oswalt-caprica

I never thought we’d see the likes of Patton Oswalt on Caprica, but now that we’ve learned that he’s landed a recurring role I can’t say I’m too surprised. Oswalt has never been shy about his geekiness—a tendency which was evident in Ratatouille and his stand up routine (check out his great Wired interview on Geeks vs. Nerds)—so it’s no real shock that he’s managed to get himself into one of the best sci-fi universes out there. He was also on Dollhouse last season, so this won’t be his first sci-fi endeavor either.

He’s set to play the role of Baxter Sarno, a popular comedian who gets Cylon creator Daniel Greystone (and wife) on his talk show. This is yet another bit of news that makes me wish we didn’t have to wait until 2010 to see Caprica. I hope this notion of releasing a pilot 6-9 months ahead of the actual series doesn’t become more of a trend. Glee was another show that pulled this stunt, and while I loved the pilot, I can only hope enthusiasm carries over until the show premieres on Fox next month.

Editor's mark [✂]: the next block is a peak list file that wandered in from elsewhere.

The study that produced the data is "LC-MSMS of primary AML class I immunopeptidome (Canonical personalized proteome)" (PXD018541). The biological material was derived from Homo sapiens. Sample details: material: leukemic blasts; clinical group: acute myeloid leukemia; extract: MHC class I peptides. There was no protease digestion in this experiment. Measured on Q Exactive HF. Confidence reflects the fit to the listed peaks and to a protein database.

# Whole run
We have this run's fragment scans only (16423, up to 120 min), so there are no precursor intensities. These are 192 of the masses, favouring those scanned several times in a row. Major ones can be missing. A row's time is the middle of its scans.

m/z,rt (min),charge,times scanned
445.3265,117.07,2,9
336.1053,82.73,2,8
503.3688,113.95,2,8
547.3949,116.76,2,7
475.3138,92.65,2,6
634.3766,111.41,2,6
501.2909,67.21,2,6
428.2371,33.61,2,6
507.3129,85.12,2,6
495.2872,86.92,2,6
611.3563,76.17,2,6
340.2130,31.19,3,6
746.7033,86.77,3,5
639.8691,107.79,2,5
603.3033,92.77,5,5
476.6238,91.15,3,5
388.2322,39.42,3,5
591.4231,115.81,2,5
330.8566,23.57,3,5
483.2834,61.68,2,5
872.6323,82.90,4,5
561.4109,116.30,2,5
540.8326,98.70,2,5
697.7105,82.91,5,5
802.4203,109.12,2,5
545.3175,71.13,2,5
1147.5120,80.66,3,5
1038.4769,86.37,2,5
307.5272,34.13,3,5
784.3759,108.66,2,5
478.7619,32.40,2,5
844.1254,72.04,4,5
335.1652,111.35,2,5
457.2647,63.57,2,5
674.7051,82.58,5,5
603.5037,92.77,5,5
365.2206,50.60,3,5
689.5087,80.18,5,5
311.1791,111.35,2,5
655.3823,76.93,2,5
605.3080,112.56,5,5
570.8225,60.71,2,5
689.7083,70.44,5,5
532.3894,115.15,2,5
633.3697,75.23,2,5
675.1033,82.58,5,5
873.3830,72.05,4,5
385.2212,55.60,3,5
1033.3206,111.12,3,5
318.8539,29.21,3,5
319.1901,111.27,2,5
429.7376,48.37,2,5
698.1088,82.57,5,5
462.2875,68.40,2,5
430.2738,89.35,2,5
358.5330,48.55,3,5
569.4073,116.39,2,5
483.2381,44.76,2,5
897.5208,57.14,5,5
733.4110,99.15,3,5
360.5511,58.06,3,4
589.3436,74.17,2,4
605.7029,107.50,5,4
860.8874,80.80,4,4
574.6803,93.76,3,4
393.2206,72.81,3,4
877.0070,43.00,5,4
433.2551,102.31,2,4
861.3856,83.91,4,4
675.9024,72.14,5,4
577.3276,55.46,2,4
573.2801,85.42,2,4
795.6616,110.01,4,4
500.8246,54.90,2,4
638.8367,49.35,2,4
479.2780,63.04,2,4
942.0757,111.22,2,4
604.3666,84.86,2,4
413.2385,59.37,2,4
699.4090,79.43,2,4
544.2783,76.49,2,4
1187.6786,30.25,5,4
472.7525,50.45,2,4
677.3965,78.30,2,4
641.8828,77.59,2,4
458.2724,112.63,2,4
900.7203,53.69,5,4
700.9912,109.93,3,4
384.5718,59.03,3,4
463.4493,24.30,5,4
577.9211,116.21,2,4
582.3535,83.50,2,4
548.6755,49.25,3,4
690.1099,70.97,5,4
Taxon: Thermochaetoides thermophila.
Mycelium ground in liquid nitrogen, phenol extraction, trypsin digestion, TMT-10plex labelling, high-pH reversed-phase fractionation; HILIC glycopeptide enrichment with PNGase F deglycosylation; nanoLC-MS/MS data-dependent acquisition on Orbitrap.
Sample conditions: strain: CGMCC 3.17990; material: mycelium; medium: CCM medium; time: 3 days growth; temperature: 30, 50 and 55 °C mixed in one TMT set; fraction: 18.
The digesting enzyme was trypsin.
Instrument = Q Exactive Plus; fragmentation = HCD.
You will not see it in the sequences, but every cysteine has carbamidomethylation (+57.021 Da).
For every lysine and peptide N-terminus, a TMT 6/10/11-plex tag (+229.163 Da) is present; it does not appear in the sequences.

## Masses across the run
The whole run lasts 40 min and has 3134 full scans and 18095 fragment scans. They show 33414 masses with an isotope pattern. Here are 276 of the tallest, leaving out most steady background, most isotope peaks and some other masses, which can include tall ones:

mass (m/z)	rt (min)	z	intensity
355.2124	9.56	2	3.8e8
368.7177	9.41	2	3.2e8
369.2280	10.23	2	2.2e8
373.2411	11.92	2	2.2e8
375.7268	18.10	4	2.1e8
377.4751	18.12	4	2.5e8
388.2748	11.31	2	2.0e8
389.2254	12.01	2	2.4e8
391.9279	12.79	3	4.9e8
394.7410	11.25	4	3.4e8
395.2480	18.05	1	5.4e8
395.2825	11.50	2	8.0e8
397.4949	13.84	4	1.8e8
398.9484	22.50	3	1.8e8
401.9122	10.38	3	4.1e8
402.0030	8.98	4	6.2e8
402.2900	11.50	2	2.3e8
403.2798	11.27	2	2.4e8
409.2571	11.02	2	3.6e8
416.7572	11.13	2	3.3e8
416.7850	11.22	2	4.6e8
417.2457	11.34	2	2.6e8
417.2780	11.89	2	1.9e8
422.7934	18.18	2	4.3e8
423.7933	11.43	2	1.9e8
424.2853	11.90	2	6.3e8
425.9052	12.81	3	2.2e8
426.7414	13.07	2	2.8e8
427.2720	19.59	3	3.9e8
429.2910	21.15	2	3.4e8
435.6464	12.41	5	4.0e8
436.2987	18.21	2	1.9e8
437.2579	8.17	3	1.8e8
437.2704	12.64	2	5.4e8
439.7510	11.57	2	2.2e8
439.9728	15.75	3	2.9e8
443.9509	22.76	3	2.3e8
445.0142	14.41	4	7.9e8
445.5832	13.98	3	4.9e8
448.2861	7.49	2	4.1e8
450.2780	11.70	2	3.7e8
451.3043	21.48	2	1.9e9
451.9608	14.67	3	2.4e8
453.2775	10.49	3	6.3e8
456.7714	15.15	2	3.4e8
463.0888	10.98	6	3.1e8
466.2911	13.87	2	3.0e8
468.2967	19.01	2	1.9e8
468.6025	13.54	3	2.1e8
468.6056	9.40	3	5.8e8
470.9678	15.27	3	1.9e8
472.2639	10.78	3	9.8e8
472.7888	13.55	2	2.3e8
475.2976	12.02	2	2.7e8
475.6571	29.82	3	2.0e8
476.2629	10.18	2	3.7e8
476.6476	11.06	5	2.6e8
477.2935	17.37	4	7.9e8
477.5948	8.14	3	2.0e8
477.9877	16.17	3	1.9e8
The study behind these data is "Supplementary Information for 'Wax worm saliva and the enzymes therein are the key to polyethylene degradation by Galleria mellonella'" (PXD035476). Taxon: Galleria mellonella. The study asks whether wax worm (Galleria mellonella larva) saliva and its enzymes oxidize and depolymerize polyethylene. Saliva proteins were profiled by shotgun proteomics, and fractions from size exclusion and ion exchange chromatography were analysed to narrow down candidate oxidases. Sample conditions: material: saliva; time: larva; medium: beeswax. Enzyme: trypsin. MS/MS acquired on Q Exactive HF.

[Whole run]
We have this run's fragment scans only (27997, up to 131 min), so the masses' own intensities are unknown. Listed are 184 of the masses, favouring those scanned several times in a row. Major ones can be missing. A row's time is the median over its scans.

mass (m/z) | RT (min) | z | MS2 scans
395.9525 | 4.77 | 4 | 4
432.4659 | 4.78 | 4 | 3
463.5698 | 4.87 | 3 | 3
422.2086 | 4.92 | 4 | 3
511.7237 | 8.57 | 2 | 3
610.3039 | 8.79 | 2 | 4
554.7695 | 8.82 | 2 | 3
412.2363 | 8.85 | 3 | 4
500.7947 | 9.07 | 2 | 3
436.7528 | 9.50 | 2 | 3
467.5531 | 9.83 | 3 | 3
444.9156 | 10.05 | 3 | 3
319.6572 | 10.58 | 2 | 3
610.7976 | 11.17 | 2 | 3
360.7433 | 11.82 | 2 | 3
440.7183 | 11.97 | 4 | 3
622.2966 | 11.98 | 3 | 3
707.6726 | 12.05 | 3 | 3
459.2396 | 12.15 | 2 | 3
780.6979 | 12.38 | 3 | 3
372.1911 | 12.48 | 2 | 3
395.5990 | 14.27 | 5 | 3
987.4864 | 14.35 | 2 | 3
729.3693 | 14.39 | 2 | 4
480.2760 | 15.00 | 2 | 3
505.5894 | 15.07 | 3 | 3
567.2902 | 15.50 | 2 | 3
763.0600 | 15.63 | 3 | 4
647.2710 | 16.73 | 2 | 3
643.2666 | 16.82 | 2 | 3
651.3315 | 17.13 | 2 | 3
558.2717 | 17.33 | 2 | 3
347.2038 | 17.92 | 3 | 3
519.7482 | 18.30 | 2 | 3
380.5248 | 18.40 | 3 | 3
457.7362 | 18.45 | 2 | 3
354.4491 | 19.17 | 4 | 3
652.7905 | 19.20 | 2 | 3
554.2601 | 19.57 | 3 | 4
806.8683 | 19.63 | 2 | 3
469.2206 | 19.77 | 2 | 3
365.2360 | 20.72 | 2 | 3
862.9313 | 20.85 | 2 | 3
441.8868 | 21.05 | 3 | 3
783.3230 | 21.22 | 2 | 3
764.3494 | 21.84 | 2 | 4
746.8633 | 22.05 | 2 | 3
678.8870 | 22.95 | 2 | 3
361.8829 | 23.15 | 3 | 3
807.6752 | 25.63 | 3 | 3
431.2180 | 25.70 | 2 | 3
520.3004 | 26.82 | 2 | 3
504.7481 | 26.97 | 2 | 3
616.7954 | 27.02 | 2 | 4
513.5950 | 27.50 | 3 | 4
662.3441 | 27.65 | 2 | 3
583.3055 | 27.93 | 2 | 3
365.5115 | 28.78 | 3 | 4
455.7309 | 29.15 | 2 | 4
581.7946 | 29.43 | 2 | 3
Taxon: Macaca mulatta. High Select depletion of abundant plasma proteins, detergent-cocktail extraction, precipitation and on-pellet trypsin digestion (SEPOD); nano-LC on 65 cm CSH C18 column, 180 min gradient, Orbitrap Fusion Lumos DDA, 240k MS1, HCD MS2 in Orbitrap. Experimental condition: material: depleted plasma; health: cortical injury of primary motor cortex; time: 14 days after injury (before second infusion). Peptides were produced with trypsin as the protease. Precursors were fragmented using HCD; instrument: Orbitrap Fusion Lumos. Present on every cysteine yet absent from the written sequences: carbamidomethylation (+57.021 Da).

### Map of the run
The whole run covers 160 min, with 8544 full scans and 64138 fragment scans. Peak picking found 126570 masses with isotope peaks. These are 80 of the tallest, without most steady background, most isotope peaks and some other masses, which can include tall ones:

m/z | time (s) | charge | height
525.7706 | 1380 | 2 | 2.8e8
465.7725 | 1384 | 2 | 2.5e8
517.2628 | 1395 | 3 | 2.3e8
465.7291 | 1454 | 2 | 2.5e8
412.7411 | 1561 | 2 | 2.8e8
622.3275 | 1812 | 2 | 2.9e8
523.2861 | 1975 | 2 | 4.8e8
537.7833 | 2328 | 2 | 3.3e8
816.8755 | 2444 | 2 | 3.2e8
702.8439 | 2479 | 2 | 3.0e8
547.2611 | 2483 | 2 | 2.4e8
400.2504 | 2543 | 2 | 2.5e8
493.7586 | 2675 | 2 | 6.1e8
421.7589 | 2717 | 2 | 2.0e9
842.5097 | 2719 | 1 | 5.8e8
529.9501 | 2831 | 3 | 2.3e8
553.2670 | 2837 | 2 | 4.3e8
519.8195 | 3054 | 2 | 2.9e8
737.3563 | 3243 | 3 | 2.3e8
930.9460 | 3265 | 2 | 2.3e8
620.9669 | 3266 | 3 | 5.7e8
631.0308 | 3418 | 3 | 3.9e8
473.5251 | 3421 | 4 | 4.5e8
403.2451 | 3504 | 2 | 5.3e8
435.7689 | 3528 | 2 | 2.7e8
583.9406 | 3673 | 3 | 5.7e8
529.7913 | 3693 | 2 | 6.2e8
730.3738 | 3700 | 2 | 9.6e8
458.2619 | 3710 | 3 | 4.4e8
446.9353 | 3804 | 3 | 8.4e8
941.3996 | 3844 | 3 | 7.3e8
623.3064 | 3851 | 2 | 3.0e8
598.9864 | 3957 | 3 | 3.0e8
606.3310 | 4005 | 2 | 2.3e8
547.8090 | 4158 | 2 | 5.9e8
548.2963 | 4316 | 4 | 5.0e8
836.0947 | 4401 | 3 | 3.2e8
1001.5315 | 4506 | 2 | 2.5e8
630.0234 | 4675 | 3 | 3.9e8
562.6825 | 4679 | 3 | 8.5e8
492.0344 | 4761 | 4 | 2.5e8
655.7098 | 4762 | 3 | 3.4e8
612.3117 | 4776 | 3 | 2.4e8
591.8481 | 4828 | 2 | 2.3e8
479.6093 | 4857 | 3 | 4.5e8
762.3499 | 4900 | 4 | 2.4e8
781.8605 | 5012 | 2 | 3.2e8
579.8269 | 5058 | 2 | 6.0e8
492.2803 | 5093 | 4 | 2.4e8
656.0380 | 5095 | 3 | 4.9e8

In other TV news, NBC has grabbed a live-action adaptation of the comic series Midnight, Mass. Gretchen Berg and Aaron Harberts (Pushing Daisies, Wonderfalls) are on board to write the series, which is about a husband and wife team that solves supernatural mysteries all over the world. I haven’t read the comic, but it sounds like a property that could lead to a fun TV show like Fox’s upcoming Human Target (also based on a comic). The project has been hotly pursued by other producers at WBTV—which makes me think there’s a lot of potential with this series.

We’ve also learned that HBO is producing a comedy series based on the memoirs of former Rolling Stones producer Andrew Loog Oldham. Wesley Strick, a screenwriter famous for Cape Fear, Arachnophobia, and the upcoming A Nightmare on Elm Street remake, is set to write the series loosely following the first two books of Oldham’s biography. The series is described as “a fictional account of a young man living the high life with artists and hipsters in London’s vibrant Soho scene in the early 1960s.”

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